In line with the provisions of the National Environmental Management Biodiversity Act, government is working with the Commission on the Restitution of Land Rights to finalise outstanding land claims affecting protected areas, including national parks.

Working together with the Commission and the Department of Agriculture, Land Reform, and Rural Development (DALRRD) we also continue to pursue post-settlement beneficiation.

We appreciate the role of the People and Parks fora, at national and provincial levels, in advancing the principles of co-management, healthy relationships between parks and their neighbours, and equitable access to opportunities that are associated with protected areas. 

It is notable that SANParks has in recent years been actively supporting the development of neighbouring communities by getting communities living adjacent to national parks involved in biodiversity initiatives. They have extended some of their operations so that these hold educational and socio-economic benefits for neighbouring communities.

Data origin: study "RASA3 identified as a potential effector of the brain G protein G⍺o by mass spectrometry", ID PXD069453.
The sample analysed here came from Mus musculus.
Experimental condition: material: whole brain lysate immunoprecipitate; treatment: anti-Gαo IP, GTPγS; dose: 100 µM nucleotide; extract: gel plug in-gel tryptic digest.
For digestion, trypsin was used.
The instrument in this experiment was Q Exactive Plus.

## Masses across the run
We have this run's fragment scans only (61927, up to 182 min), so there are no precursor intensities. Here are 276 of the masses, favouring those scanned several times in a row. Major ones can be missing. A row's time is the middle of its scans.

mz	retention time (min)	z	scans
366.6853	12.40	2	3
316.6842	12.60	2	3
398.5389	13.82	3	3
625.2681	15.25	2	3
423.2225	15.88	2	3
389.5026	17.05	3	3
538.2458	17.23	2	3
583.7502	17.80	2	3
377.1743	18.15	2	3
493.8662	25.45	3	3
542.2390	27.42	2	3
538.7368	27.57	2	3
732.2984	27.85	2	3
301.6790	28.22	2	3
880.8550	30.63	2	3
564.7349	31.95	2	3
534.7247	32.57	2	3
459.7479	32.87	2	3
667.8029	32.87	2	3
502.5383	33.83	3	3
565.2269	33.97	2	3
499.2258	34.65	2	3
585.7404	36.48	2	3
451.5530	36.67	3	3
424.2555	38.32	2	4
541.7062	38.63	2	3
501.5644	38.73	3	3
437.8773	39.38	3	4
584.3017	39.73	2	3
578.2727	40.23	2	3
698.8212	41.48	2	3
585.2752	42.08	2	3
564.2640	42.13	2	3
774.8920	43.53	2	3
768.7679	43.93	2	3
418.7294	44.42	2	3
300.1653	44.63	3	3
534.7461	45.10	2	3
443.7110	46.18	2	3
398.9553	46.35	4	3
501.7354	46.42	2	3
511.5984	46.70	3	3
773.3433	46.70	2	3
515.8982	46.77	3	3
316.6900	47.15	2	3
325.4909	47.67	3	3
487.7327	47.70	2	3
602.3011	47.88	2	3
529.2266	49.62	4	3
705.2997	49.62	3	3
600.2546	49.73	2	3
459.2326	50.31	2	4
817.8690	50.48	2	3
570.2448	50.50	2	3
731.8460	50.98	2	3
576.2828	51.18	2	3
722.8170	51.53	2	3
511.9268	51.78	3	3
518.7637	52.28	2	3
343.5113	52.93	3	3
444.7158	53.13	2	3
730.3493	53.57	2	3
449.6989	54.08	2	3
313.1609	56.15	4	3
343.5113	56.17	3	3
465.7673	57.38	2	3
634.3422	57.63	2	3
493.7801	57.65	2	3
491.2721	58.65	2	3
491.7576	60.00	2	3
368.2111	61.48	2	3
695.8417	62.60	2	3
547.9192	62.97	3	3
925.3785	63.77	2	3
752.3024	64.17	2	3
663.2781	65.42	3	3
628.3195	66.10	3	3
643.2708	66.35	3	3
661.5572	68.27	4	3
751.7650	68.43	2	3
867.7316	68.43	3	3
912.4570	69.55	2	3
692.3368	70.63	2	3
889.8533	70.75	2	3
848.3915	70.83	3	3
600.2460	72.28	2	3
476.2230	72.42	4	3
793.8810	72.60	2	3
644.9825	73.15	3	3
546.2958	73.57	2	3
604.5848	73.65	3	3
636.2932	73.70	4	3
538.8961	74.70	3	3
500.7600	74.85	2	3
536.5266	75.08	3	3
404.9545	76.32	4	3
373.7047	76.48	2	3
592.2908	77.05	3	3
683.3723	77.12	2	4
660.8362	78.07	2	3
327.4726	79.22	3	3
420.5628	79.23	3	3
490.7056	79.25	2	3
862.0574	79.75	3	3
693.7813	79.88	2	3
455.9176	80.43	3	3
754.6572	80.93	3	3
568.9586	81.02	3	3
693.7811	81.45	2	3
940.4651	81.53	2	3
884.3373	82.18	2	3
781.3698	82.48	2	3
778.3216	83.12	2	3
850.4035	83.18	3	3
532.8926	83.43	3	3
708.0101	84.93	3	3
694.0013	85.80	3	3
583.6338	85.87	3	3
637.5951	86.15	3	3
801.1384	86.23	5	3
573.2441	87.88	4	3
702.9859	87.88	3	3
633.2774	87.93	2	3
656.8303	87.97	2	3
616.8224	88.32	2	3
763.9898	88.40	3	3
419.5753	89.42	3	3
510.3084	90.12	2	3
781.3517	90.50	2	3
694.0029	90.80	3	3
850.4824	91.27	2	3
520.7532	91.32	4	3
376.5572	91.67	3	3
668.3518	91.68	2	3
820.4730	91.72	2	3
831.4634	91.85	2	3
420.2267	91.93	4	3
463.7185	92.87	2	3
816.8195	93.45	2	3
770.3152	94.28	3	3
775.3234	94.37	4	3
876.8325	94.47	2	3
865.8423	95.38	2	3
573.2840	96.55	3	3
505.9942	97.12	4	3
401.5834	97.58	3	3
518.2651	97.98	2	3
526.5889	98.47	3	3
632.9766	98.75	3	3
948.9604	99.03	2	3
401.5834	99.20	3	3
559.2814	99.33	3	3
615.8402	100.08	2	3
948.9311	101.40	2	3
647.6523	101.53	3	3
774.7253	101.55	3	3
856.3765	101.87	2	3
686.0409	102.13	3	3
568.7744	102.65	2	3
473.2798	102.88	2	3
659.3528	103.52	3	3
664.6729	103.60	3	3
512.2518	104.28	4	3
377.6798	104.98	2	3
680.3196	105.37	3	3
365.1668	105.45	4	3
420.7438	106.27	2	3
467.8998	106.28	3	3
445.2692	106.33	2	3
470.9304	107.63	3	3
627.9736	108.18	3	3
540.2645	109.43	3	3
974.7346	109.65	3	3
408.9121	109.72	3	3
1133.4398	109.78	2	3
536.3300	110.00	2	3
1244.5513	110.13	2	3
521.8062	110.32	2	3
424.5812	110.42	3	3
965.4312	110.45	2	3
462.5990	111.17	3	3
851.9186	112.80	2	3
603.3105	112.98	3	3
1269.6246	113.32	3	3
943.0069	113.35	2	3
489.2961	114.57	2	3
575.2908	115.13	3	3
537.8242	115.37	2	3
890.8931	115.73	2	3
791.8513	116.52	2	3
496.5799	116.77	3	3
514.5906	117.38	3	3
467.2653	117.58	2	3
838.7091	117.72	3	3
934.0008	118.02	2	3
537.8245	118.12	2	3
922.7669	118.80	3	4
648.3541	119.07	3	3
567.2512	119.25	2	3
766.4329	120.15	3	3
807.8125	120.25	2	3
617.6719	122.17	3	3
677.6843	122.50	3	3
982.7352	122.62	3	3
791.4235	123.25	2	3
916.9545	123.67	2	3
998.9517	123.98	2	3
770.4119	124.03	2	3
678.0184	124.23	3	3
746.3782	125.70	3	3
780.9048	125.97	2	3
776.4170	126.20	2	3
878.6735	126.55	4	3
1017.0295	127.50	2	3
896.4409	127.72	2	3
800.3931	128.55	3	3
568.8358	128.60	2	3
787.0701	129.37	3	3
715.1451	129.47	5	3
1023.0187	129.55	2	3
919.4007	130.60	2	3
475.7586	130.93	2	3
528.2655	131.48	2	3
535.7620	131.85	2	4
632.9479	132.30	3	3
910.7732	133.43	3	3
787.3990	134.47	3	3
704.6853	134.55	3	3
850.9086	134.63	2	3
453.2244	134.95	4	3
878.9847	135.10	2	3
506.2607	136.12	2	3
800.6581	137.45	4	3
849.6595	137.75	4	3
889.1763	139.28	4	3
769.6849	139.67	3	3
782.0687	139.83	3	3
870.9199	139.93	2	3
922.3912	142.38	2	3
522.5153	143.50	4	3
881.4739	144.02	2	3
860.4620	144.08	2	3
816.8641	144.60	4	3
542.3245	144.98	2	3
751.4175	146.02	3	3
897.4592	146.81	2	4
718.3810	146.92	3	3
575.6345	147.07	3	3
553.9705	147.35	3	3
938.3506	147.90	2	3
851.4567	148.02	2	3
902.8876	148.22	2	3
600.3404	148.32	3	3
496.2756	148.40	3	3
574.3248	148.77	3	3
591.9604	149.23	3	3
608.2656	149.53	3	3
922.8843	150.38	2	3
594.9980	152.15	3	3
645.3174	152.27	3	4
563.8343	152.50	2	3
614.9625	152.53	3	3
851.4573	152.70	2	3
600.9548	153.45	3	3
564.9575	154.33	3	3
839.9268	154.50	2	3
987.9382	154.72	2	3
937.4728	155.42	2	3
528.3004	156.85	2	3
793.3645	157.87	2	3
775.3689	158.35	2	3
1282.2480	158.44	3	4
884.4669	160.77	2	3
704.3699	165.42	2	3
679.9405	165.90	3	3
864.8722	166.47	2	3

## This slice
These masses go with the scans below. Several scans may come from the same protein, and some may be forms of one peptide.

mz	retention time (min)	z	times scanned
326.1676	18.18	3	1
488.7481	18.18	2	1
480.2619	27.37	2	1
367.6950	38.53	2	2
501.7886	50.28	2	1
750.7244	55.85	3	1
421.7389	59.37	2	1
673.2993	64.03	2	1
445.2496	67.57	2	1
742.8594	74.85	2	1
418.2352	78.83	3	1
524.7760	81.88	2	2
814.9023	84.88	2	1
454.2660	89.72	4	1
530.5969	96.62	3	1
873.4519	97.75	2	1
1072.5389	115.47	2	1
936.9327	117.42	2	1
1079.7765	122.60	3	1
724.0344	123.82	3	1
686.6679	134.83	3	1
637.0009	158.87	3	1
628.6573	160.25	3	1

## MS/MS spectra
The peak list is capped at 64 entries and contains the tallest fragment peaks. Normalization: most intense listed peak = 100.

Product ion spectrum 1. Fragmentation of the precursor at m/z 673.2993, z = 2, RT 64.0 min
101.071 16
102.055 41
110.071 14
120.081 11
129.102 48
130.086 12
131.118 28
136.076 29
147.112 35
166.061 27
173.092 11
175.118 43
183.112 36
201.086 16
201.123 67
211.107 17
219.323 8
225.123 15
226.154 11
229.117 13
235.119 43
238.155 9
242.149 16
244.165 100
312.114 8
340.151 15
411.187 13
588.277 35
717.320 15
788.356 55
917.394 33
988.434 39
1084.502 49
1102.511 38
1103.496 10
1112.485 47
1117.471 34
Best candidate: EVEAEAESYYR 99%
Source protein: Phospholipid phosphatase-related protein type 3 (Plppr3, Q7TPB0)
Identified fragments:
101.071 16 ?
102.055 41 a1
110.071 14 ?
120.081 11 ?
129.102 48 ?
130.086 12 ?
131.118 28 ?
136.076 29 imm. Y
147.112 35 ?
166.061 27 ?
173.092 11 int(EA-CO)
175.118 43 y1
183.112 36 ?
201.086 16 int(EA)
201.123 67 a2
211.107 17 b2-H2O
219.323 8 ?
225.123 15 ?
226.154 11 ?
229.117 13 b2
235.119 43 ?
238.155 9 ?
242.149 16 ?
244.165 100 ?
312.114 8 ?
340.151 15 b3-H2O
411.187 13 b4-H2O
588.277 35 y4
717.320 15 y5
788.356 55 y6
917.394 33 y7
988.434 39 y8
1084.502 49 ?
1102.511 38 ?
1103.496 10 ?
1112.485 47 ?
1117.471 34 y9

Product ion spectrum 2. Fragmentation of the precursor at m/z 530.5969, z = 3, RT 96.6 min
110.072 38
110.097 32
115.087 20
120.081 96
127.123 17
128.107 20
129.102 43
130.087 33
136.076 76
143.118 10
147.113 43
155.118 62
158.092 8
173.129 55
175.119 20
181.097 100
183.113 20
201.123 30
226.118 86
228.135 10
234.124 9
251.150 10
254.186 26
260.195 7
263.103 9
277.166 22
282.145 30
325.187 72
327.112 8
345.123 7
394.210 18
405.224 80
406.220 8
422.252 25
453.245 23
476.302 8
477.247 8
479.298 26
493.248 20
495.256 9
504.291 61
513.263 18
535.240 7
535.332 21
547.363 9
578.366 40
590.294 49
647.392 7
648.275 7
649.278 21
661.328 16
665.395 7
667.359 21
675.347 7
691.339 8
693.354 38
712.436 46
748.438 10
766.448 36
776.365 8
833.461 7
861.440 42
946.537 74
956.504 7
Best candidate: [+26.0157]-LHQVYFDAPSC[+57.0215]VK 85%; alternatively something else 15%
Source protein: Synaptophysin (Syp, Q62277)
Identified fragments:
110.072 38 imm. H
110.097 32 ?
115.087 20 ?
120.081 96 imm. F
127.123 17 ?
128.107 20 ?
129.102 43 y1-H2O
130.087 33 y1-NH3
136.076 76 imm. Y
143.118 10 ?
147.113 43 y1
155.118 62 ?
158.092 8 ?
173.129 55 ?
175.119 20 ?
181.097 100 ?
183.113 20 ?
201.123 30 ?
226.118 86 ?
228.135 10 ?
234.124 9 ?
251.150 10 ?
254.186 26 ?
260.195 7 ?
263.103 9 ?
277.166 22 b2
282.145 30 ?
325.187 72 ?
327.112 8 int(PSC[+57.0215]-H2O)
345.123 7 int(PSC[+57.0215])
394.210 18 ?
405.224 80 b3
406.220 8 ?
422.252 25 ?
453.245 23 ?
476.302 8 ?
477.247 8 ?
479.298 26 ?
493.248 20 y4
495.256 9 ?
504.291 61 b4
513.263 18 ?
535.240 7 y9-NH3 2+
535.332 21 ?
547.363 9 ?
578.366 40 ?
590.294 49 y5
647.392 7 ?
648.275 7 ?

Sanparks is also actively assisting the Department’s Wildlife Economy programme to redress the historic exclusion of people from the game farming industry. This create opportunities for emerging game farmers with SANParks providing a supply of founder herds of game. The organisation also raises awareness about conservation and protected area management.

Sanparks also ensures that its goods and services spend targets enterprises in communities surrounding national parks. The annual local community SMME spend for 2019/20 was more than R44 million, while R208 million was spent on 651 SMMEs through the Expanded Public Works Programme (EPWP), creating more than 5400 full-time equivalent work opportunities in communities where little other formal employment is offered. Every day 10 000 individuals employed by the EPWP enter our national parks and do crucial work such as road maintenance and clearing invasive species.